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Yoon should prepare foreign policy change

Posted March. 14, 2022 07:49,   

Updated March. 14, 2022 07:49


President-elect Yoon Seok-youl was briefed by Seo Hoon, head of National Security at Cheong Wa Dae, on recent trends of North Korea and major foreign affairs events including Russia’s invasion of Ukraine. The briefing also includes up-to-date reports on North Korea’s preparations to fire ICBM, resume nuclear facilities operations and removing South Korean facilities installed at Mount Kumgang. “We are unable to issue a definite position at this point,” said Kim Eun-hye, the spokesperson for Yoon. “We hope that North Korea will come forth to the negotiation table to achieve full denuclearization.”

Yoon’s cautious approach in dealing with foreign affairs and national security issues is noticeable. He had heavily criticized the incumbent government’s foreign policies during his presidential campaign and promised to bring major changes. His prudent behavior reflects his determination to understand current security challenges and refine foreign policy approach. It would not serve national interests to expose discord in policy before Yoon officially takes office.

Yoon’s foreign policy would be significantly different from the Moon Jae-in administration’s. First, there will be inevitable changes to the current foreign policy of prioritizing dialogue in dealing with North Korea as Yoon has advocated for the principle of reciprocity in North Korea policy. As it has always done in the past during government change, the North is coming up with provocations to take a strong approach. Yoon’s new foreign policy is expected to shift to include adjacent four major countries (the U.S., China, Japan, and Russia) to pressure North Korea to give up its nuclear weapons.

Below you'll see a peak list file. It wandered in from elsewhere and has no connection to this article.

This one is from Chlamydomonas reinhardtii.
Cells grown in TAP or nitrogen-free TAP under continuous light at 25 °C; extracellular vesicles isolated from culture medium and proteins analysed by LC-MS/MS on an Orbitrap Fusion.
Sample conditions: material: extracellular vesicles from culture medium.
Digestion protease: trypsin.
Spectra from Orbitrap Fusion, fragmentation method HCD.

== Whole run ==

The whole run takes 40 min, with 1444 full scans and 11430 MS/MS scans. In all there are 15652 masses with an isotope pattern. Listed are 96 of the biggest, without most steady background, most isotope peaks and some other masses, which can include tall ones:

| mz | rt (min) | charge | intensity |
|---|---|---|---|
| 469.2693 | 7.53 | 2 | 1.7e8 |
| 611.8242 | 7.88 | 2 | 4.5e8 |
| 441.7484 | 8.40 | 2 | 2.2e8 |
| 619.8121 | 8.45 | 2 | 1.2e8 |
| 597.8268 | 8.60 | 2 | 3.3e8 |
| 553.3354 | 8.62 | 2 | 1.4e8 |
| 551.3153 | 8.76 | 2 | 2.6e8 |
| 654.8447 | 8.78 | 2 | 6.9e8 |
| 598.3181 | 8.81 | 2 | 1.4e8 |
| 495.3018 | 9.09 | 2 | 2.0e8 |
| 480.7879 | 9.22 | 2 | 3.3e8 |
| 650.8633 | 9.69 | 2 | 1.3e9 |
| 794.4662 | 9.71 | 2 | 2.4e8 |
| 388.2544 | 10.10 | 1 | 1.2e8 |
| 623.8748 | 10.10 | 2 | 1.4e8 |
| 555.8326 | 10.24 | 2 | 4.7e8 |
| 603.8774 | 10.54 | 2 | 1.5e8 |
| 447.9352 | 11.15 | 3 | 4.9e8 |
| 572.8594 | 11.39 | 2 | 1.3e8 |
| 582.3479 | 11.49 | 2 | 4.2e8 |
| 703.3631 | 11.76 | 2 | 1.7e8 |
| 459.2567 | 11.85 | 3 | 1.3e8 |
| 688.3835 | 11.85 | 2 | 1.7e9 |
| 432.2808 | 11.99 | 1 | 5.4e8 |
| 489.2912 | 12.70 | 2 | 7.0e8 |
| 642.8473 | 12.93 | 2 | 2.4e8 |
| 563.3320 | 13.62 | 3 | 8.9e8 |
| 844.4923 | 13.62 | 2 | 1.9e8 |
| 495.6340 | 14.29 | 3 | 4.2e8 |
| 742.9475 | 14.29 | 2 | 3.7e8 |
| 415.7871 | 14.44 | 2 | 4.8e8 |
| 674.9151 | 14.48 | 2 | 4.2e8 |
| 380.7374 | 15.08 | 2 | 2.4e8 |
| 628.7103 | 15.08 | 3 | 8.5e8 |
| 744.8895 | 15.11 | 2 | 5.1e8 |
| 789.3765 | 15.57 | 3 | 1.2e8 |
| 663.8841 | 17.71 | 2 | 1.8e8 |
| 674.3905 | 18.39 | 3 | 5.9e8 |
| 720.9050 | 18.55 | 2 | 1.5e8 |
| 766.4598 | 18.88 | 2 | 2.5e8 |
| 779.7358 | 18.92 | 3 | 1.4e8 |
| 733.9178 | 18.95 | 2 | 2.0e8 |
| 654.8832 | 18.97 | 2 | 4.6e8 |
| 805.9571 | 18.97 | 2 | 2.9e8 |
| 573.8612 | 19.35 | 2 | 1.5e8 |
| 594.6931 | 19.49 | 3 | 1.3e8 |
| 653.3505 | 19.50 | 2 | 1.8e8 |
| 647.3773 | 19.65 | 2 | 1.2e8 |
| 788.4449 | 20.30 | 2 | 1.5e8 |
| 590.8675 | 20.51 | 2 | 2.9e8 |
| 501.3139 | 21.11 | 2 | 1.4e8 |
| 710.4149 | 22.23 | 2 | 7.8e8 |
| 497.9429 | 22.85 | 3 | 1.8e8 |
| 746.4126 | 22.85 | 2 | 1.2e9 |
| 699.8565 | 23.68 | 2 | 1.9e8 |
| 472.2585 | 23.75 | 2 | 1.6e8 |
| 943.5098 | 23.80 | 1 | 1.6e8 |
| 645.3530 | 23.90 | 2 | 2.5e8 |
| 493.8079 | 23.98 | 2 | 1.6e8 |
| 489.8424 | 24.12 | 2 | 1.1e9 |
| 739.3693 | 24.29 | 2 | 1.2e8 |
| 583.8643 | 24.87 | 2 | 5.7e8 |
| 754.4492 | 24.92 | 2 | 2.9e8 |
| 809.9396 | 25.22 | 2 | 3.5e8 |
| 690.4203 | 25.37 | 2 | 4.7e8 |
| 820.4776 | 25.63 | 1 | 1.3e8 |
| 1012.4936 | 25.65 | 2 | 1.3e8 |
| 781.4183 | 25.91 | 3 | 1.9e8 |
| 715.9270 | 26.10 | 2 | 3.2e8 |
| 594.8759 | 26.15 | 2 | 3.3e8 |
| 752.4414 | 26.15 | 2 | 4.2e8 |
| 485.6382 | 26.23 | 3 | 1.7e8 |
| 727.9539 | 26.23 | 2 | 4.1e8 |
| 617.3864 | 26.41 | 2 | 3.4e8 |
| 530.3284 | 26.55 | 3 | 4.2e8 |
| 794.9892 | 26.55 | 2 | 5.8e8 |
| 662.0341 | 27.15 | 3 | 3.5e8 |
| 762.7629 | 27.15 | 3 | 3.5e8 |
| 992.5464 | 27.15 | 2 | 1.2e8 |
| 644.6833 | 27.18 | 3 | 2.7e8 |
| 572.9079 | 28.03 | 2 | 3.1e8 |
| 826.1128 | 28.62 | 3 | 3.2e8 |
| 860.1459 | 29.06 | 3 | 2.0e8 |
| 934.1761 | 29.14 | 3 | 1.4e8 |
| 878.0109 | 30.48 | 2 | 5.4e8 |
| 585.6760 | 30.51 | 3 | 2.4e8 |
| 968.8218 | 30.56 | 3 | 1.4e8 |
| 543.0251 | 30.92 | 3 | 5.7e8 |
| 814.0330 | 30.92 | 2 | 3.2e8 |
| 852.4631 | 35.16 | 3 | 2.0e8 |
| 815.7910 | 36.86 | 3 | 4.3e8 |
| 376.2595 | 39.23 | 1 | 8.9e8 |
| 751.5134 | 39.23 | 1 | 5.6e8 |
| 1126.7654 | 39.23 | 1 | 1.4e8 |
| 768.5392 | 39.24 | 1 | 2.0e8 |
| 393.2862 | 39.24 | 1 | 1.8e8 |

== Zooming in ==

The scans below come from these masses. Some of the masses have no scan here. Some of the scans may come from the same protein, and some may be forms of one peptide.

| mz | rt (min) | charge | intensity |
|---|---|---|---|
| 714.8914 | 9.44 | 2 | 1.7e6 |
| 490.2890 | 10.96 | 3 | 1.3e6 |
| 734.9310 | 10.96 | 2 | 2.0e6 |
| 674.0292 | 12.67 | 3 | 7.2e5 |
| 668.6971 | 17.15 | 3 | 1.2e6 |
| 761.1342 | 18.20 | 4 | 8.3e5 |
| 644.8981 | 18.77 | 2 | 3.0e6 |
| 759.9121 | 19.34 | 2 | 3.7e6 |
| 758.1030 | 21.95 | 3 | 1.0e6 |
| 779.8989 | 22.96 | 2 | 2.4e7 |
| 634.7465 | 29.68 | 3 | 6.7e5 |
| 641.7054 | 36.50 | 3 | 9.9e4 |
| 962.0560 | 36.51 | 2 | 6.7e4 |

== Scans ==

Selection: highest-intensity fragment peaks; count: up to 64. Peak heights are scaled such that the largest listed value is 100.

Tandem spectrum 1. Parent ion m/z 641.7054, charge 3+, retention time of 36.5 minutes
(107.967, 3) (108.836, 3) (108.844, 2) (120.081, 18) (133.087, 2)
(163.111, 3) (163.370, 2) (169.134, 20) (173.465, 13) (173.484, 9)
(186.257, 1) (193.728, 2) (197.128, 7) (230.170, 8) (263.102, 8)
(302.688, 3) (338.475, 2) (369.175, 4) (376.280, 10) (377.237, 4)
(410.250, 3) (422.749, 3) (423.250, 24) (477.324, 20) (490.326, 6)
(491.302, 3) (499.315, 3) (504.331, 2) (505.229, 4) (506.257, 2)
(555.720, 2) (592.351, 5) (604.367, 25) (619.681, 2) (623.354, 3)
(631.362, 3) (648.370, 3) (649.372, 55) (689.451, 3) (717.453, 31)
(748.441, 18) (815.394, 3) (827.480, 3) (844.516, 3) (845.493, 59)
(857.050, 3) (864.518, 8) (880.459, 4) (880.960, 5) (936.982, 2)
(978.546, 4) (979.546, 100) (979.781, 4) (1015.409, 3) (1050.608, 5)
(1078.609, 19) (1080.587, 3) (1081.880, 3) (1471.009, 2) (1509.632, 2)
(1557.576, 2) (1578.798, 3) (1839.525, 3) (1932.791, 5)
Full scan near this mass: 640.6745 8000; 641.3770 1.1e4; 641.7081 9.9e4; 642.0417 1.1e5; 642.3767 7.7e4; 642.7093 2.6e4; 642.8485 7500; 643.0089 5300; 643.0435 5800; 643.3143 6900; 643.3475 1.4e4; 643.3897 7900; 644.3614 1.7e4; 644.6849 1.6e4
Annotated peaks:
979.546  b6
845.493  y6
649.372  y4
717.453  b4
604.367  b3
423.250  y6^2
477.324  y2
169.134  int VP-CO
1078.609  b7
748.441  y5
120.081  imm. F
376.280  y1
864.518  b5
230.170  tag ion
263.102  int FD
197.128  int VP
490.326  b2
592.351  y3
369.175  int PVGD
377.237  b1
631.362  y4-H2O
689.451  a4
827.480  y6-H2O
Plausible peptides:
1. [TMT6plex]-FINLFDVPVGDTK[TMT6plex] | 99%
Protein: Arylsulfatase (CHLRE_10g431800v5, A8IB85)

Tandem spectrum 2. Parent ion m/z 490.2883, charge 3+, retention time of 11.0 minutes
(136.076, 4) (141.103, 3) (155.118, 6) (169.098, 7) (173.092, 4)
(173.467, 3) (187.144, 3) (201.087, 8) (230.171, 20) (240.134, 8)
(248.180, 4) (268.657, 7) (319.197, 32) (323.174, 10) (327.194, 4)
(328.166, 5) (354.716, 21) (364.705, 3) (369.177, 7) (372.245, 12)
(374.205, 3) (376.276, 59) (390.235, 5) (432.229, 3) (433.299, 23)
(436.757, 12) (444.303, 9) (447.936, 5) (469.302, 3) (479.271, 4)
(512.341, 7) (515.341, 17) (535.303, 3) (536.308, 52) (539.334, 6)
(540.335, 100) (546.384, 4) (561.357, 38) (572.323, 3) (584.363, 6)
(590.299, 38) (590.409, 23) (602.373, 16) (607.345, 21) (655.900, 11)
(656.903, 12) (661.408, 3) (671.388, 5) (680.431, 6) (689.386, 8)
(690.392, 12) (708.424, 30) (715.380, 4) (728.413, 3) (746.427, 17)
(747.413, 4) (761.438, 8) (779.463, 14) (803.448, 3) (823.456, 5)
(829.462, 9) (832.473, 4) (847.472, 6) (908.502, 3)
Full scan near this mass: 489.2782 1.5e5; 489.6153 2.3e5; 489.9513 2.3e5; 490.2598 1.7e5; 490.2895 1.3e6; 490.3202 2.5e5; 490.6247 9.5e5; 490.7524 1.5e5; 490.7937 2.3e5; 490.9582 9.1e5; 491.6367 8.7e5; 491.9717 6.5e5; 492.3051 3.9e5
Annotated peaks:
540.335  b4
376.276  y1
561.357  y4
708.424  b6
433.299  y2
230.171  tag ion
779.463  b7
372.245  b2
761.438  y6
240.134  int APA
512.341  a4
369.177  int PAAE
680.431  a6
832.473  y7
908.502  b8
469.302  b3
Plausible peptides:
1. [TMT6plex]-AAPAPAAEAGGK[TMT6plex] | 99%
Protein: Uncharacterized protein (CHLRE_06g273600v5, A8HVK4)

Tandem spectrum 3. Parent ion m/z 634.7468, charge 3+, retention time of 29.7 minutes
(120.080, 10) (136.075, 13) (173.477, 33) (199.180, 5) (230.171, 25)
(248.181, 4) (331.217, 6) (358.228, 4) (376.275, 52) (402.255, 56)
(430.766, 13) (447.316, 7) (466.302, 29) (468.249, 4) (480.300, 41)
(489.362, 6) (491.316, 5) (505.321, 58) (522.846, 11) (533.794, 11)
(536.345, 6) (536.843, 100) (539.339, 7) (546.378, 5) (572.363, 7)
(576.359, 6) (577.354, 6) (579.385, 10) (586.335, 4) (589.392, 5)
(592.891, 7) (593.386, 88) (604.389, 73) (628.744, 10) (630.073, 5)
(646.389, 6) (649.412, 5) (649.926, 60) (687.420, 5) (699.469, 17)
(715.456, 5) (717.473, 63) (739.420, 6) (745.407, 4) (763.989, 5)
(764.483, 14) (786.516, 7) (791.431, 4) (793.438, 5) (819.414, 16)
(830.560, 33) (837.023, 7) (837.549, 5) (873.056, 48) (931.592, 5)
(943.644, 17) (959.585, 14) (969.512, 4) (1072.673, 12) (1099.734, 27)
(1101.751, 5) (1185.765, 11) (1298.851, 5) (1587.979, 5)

Yoon had repeatedly said that President’s Moon’s foreign policy of weighing in on foreign ties with China and North Korea has undermined South Korea-U.S. alliance. Thus, foreign policy priorities will also shift to strengthen U.S. alliance and cooperation with the U.S. and Japan. Such change, however, may lead to friction with China. Moreover, Yoon’s promise to additionally assign THAAD (Terminal High Altitude Area Defense) is likely to be highly debated. Against this backdrop, Yoon’s foreign policy requires refined tuning to position South Korea to promote good relationship with China while reinforcing ties with the U.S. and Japan.

Yoon will take over the responsibilities as president during hard times. Strategic competition between the U.S. and China mounts while Russia triggers a war, creating severance and division. South Korea’s geopolitical position, with nuclear-armed North Korea next to its borders, is more challenging than ever. We need to come up with a strong foreign policy that serves our national interests during these hard times. Such efforts should start with finding and deploying a competent foreign policy advisor that knows how to tone down and refine Yoon’s political rhetoric during the presidential campaign and effectively communicating his messages.